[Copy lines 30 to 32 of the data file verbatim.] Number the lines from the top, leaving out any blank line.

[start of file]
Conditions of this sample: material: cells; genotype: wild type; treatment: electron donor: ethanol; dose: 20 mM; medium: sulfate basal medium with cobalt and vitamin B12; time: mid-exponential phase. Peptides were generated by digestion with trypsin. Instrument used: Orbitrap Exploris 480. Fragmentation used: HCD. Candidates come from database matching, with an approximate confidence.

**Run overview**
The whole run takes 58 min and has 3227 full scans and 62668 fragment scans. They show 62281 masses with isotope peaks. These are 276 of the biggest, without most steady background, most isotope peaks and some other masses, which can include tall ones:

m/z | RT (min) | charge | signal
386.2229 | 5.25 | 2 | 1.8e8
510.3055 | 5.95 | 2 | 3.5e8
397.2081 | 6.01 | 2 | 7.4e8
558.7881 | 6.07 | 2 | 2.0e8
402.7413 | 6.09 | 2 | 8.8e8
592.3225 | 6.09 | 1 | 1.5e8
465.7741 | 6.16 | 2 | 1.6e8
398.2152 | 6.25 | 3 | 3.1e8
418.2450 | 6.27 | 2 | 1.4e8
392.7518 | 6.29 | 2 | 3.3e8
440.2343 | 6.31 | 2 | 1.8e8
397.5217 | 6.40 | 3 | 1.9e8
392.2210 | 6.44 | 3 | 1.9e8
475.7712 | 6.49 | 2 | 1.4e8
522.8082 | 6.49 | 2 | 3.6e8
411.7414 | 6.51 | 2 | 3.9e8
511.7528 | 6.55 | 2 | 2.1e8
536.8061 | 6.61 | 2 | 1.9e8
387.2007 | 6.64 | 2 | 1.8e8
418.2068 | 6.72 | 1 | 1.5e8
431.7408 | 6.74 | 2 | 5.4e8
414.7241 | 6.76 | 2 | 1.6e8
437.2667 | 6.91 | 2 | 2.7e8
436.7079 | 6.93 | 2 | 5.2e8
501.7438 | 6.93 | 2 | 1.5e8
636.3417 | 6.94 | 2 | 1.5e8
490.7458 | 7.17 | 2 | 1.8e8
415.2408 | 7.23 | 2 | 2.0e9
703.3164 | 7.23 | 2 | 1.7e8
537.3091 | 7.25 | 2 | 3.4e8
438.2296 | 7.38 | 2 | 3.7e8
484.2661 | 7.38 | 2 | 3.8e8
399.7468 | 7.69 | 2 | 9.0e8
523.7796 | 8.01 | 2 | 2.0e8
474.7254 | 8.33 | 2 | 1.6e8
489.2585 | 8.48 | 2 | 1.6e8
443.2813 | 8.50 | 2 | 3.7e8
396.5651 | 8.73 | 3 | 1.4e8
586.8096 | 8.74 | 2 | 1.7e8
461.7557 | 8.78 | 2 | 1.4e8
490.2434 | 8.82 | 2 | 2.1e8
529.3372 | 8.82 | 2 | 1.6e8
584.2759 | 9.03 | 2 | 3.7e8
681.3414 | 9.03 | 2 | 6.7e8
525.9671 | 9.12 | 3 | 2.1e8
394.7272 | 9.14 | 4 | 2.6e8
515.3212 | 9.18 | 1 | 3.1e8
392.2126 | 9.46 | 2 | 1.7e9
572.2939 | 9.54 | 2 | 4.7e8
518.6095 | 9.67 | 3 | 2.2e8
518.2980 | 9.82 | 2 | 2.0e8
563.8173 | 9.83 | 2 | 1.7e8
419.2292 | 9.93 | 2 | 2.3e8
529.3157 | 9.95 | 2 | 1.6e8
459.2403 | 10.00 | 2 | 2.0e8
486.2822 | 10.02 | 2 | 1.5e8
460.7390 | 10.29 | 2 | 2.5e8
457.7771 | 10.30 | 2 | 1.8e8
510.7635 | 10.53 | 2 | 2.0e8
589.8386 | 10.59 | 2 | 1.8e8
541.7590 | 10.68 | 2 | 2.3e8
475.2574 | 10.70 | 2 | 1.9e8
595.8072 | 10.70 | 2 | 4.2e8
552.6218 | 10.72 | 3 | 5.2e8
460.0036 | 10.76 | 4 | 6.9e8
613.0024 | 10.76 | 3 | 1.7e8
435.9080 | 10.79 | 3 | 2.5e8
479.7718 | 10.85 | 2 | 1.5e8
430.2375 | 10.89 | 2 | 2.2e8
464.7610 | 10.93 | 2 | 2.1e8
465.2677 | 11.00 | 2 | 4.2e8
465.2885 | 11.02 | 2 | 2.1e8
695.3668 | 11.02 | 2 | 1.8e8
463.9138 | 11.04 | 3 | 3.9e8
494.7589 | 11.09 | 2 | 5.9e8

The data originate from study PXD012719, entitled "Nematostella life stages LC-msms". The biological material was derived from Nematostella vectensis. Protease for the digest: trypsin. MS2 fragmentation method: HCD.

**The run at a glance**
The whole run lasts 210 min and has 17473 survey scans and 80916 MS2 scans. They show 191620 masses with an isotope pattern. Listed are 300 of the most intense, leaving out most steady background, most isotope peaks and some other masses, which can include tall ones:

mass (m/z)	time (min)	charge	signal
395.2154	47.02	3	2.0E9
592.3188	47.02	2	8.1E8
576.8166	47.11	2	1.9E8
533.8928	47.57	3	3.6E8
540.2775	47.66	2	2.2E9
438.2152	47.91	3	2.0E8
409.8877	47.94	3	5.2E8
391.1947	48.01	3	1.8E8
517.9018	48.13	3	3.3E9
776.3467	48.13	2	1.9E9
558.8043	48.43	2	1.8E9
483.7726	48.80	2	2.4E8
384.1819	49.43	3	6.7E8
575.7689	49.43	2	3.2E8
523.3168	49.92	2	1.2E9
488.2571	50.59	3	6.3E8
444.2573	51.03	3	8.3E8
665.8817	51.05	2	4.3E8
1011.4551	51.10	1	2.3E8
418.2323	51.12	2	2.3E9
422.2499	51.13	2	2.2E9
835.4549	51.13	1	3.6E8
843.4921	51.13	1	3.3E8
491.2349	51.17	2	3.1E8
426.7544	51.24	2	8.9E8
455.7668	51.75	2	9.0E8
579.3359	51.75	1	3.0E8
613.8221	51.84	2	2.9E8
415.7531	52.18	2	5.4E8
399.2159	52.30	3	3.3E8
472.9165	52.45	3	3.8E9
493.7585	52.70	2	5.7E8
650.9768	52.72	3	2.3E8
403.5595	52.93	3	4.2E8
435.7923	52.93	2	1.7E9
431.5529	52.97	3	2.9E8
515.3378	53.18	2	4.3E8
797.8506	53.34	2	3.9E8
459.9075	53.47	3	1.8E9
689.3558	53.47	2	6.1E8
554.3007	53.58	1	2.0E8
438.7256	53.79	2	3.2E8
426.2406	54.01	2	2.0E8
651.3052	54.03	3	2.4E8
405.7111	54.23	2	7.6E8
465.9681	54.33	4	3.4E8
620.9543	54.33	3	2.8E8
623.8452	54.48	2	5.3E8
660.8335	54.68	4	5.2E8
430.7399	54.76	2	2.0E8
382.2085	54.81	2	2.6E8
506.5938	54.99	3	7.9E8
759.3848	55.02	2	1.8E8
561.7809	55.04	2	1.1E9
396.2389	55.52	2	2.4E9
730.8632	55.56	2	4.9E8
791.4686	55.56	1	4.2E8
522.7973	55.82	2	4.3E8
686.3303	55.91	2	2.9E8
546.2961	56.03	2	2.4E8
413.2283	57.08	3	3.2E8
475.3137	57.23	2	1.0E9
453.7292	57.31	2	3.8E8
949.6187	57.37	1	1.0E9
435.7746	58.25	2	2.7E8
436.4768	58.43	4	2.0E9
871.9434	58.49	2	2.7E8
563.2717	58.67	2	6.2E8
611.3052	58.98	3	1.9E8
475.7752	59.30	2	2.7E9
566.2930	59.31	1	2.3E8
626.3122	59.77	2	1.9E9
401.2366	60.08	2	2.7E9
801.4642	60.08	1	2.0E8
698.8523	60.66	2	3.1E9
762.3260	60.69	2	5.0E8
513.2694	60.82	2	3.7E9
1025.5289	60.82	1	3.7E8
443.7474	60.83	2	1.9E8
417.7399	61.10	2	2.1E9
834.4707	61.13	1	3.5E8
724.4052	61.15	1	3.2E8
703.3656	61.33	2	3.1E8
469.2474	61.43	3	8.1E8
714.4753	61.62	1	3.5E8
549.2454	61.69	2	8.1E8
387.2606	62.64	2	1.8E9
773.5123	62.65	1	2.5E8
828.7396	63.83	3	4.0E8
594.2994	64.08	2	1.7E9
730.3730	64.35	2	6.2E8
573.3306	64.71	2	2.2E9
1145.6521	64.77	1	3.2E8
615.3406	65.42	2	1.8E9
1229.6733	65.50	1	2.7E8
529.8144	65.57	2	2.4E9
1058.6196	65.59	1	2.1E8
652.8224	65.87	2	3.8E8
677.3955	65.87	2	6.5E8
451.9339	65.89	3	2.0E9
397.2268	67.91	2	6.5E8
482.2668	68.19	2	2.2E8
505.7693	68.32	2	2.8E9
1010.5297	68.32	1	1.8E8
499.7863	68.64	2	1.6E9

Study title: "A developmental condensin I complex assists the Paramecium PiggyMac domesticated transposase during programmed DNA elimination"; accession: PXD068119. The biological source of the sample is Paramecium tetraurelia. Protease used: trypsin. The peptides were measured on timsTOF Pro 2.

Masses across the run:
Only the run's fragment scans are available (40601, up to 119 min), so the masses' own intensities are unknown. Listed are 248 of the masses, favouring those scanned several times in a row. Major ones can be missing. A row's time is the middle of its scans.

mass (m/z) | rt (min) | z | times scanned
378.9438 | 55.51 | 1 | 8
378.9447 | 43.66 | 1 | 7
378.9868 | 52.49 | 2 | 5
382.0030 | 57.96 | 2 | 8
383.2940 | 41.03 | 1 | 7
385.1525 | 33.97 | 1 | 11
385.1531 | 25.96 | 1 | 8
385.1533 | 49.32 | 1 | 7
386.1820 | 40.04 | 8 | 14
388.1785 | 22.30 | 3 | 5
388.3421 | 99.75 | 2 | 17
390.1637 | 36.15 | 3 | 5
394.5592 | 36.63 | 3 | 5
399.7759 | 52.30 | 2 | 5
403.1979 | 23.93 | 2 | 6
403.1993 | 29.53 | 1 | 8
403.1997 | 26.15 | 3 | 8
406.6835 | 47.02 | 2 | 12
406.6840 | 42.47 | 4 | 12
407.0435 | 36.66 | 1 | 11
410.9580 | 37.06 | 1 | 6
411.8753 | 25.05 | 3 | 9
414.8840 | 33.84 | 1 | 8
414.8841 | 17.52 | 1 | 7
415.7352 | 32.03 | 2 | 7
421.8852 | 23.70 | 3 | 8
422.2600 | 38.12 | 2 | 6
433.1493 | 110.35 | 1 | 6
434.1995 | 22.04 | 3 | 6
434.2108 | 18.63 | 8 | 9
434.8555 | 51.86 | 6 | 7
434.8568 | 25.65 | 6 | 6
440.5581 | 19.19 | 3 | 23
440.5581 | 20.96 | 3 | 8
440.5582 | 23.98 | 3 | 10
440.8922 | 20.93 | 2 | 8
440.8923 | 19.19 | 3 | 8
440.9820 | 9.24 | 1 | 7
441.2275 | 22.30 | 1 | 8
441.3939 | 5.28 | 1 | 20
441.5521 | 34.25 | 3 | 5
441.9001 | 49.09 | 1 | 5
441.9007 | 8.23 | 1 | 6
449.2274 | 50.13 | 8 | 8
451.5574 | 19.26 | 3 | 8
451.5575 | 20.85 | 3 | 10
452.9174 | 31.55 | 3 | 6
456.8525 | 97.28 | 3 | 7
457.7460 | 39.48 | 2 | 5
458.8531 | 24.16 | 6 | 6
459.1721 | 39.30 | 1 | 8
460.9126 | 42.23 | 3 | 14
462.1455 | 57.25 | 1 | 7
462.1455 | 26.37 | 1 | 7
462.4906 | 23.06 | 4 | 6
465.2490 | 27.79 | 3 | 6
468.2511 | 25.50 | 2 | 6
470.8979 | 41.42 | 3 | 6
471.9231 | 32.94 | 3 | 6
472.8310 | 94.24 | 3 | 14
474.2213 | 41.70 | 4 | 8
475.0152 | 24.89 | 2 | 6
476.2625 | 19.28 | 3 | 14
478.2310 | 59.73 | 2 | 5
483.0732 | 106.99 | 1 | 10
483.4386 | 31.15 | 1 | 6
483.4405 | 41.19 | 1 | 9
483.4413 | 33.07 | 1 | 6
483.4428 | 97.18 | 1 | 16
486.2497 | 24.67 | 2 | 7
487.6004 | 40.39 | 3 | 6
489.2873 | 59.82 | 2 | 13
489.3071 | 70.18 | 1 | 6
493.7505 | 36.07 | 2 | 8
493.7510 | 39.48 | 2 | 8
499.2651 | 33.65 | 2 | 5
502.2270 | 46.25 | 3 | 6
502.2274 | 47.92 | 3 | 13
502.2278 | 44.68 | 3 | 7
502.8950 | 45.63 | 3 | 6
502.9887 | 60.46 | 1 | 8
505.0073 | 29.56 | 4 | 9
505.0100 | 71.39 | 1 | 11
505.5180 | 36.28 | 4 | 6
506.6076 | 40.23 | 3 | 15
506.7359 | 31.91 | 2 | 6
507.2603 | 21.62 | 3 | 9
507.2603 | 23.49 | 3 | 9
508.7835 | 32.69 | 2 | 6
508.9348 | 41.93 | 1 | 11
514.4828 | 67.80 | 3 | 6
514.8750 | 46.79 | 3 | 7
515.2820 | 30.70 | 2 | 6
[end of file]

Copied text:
636.3417 | 6.94 | 2 | 1.5e8
490.7458 | 7.17 | 2 | 1.8e8
415.2408 | 7.23 | 2 | 2.0e9